The relationship between goals and the advertising of the company will affect to some degree the amount of your budget. Many perceive this relationship in different ways, so no general principle can be extracted.
3. Profit margins: There is a consensus that when the profit margin is high so the advertising budget has to be high. This is telling you might want to expend more on your advertising but there is no more money to be spent. Nonetheless, there’s an ironic statement which is if you want to increase your profit margin so you have to increase the money going to your advertising programs. In conclusion, the profit margins and advertising budget size depend on each other and whatever you’re planning to do might not be available at the very time that you’re planning to do and these have to be done in a long-term program.
4. Degree of product usage: The products which are used nationwide require more money for advertising than those which usage is limited to a relatively small region. However, some might find it necessary to spend a lot to keep up with heavy competitive spending. Such a situation calls for evaluating the spending in term of advertising expenditure per thousand, not the total expenditure, to eliminate the effect of the market size.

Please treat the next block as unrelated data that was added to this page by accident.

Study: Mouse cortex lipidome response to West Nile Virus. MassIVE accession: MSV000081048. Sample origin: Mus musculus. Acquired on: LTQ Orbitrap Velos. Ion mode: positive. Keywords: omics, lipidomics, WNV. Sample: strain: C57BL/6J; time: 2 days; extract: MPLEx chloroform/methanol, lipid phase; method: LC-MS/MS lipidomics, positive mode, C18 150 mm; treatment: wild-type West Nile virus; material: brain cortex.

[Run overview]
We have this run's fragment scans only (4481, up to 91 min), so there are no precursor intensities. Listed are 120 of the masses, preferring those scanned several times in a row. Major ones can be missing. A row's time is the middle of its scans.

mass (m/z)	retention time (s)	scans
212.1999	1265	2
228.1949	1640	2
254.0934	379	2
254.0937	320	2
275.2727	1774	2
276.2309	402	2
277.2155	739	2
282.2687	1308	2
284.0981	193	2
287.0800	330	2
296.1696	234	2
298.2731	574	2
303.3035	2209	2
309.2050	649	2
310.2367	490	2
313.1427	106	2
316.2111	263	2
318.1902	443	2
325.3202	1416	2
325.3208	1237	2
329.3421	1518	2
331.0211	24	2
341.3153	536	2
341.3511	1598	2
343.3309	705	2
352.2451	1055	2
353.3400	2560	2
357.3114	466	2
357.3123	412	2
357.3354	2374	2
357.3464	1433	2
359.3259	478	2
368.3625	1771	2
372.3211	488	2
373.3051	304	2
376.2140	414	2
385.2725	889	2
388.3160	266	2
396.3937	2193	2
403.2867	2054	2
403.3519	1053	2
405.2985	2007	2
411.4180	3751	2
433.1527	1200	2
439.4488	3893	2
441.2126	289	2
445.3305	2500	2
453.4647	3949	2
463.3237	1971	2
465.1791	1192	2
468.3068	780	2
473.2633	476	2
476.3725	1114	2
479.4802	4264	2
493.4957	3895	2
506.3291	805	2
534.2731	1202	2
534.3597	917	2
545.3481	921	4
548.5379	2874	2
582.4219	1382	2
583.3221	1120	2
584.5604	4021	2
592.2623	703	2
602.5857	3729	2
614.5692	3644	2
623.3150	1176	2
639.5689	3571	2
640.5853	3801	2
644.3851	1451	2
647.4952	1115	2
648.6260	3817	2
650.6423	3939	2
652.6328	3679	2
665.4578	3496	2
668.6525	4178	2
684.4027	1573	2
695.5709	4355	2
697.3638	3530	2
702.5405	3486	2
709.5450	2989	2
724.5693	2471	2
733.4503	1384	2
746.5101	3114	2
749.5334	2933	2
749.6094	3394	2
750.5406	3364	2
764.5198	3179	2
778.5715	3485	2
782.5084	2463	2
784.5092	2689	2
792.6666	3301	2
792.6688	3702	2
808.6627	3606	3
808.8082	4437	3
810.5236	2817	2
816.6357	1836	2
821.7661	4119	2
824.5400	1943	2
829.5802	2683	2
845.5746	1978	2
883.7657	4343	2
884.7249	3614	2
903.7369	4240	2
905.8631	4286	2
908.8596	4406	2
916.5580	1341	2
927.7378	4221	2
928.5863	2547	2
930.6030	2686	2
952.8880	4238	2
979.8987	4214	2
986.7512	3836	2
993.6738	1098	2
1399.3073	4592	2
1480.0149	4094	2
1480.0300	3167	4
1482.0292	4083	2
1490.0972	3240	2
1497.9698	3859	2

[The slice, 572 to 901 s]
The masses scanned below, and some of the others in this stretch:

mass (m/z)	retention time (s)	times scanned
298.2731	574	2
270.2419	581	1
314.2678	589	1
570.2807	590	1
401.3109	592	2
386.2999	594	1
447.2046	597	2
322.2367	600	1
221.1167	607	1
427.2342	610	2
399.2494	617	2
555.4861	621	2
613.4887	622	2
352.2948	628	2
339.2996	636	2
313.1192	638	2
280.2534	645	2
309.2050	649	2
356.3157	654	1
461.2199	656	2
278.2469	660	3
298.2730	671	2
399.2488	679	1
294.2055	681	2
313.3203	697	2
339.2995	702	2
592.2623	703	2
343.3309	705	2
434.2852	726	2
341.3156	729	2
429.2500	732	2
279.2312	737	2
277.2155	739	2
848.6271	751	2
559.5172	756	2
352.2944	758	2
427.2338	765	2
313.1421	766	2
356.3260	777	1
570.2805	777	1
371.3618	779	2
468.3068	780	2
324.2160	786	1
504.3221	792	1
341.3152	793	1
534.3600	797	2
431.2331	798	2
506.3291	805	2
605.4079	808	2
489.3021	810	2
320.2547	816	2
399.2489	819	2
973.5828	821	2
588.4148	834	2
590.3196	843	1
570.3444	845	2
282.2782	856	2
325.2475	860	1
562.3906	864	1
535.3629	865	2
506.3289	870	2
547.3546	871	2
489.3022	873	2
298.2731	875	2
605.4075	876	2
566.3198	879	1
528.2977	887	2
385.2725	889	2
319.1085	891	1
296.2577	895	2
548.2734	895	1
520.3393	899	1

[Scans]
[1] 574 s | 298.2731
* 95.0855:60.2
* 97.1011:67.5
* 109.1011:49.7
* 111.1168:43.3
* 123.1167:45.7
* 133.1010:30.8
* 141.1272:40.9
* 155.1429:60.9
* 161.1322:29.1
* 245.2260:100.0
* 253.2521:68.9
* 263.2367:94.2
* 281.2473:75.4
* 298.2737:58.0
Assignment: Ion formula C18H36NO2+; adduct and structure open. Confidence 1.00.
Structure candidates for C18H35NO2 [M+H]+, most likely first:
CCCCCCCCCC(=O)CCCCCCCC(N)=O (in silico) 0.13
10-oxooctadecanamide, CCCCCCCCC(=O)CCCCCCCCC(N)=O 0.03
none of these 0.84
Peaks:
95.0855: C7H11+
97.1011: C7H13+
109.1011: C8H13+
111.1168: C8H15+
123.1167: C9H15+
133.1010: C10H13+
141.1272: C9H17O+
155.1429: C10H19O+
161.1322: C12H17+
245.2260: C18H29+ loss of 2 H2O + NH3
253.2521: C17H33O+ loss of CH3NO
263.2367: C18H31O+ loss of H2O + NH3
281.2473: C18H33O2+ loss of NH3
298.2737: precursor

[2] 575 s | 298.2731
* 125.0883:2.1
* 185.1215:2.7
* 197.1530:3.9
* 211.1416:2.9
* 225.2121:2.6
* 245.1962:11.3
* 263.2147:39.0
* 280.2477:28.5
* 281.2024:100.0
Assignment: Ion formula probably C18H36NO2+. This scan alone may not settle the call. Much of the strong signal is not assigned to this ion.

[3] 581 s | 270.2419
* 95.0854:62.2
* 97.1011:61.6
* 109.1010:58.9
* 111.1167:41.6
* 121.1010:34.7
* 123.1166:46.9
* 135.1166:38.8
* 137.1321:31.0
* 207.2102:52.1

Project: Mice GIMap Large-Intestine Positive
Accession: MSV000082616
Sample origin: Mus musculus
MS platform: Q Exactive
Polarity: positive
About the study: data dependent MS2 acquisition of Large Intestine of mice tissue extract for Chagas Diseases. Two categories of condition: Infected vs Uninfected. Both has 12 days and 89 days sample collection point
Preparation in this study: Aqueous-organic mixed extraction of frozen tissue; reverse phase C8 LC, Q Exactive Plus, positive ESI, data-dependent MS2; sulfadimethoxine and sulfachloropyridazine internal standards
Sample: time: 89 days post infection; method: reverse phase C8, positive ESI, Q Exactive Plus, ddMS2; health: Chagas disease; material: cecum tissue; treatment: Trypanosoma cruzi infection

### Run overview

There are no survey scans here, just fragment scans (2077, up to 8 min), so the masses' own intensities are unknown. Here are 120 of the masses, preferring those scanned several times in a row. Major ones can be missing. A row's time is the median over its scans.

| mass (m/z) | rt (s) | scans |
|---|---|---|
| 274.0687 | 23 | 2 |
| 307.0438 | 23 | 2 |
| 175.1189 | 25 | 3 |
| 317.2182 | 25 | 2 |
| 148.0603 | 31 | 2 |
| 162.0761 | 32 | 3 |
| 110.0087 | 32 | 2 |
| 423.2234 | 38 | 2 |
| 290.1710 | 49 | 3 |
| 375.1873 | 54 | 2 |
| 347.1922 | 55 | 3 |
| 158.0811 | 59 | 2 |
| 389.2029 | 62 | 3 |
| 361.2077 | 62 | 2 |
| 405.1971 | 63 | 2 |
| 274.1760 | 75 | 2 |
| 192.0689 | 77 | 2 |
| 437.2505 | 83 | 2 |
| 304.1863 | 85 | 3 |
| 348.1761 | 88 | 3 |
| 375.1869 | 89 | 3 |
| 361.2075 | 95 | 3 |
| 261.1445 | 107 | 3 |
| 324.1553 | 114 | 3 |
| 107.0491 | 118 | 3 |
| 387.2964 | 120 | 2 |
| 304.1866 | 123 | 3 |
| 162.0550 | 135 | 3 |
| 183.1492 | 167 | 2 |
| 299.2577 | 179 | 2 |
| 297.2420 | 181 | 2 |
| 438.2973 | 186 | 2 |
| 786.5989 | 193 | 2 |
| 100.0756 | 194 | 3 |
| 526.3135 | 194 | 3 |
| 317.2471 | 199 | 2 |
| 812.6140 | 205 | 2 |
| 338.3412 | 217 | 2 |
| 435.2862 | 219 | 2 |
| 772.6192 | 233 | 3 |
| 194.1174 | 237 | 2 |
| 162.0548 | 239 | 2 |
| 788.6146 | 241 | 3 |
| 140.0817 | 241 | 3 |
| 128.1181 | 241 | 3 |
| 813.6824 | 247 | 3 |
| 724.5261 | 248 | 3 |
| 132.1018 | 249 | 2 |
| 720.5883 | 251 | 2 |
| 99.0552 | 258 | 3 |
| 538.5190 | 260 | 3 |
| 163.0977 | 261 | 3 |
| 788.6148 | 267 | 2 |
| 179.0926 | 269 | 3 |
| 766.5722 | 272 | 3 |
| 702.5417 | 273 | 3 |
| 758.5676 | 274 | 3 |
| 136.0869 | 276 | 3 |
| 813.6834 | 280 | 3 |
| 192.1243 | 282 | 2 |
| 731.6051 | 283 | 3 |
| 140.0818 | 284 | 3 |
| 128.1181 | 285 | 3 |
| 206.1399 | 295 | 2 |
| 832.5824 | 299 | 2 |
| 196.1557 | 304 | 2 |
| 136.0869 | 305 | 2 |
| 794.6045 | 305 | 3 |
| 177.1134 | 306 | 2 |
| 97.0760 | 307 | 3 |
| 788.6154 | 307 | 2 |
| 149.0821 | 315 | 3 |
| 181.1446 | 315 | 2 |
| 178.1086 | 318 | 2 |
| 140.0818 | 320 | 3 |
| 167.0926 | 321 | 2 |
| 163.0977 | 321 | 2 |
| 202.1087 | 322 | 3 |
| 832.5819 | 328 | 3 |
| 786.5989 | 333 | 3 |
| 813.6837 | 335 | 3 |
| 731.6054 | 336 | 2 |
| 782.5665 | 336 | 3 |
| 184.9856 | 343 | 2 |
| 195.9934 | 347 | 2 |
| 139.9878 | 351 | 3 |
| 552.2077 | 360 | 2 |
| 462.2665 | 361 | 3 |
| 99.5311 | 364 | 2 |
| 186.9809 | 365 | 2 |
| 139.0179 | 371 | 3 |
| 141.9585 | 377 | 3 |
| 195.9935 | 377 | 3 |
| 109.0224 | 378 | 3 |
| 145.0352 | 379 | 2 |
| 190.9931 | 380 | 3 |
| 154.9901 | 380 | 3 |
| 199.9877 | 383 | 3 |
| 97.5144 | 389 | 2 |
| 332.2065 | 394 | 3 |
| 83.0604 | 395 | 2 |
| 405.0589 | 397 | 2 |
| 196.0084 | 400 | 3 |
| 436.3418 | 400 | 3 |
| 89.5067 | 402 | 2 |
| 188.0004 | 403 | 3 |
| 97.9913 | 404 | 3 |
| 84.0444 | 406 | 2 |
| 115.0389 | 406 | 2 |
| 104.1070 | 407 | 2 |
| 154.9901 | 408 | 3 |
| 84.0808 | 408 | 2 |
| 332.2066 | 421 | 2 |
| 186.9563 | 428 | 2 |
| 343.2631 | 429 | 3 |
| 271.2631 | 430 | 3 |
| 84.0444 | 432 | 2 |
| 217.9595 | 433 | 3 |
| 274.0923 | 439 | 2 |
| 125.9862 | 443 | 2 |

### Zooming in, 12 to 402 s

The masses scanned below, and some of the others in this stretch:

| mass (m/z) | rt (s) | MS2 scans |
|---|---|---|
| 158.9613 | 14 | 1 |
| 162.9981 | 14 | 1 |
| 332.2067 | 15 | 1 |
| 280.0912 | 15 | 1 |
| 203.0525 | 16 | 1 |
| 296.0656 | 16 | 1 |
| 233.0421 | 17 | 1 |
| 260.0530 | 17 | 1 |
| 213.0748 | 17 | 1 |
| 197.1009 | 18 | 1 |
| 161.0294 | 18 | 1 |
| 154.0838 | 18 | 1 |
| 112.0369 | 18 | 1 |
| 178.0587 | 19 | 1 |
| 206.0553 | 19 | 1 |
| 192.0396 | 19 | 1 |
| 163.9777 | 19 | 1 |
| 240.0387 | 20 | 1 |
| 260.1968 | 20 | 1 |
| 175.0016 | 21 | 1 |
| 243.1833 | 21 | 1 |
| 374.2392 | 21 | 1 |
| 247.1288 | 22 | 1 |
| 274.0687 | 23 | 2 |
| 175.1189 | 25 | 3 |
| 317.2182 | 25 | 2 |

5.Difficulty in reaching target markets: Some products have small and unique markets and in this case, you can’t reach your target by one medium and you have to purchase more media to reach your target consumers although the wasting of your message. Such products will face you with the coverage and composition trade-off and generally, you have to spend more money on your advertising in these cases.
6. Frequency of purchase: Most advertisers and planners believe that if a product has a high frequency of purchase, such as FMCGs, you have to spend more on your advertising campaigns. This is generally true but an exception is when the advertising goal of infrequently purchased brands calls for more spending and the reason is something other than frequency of purchase.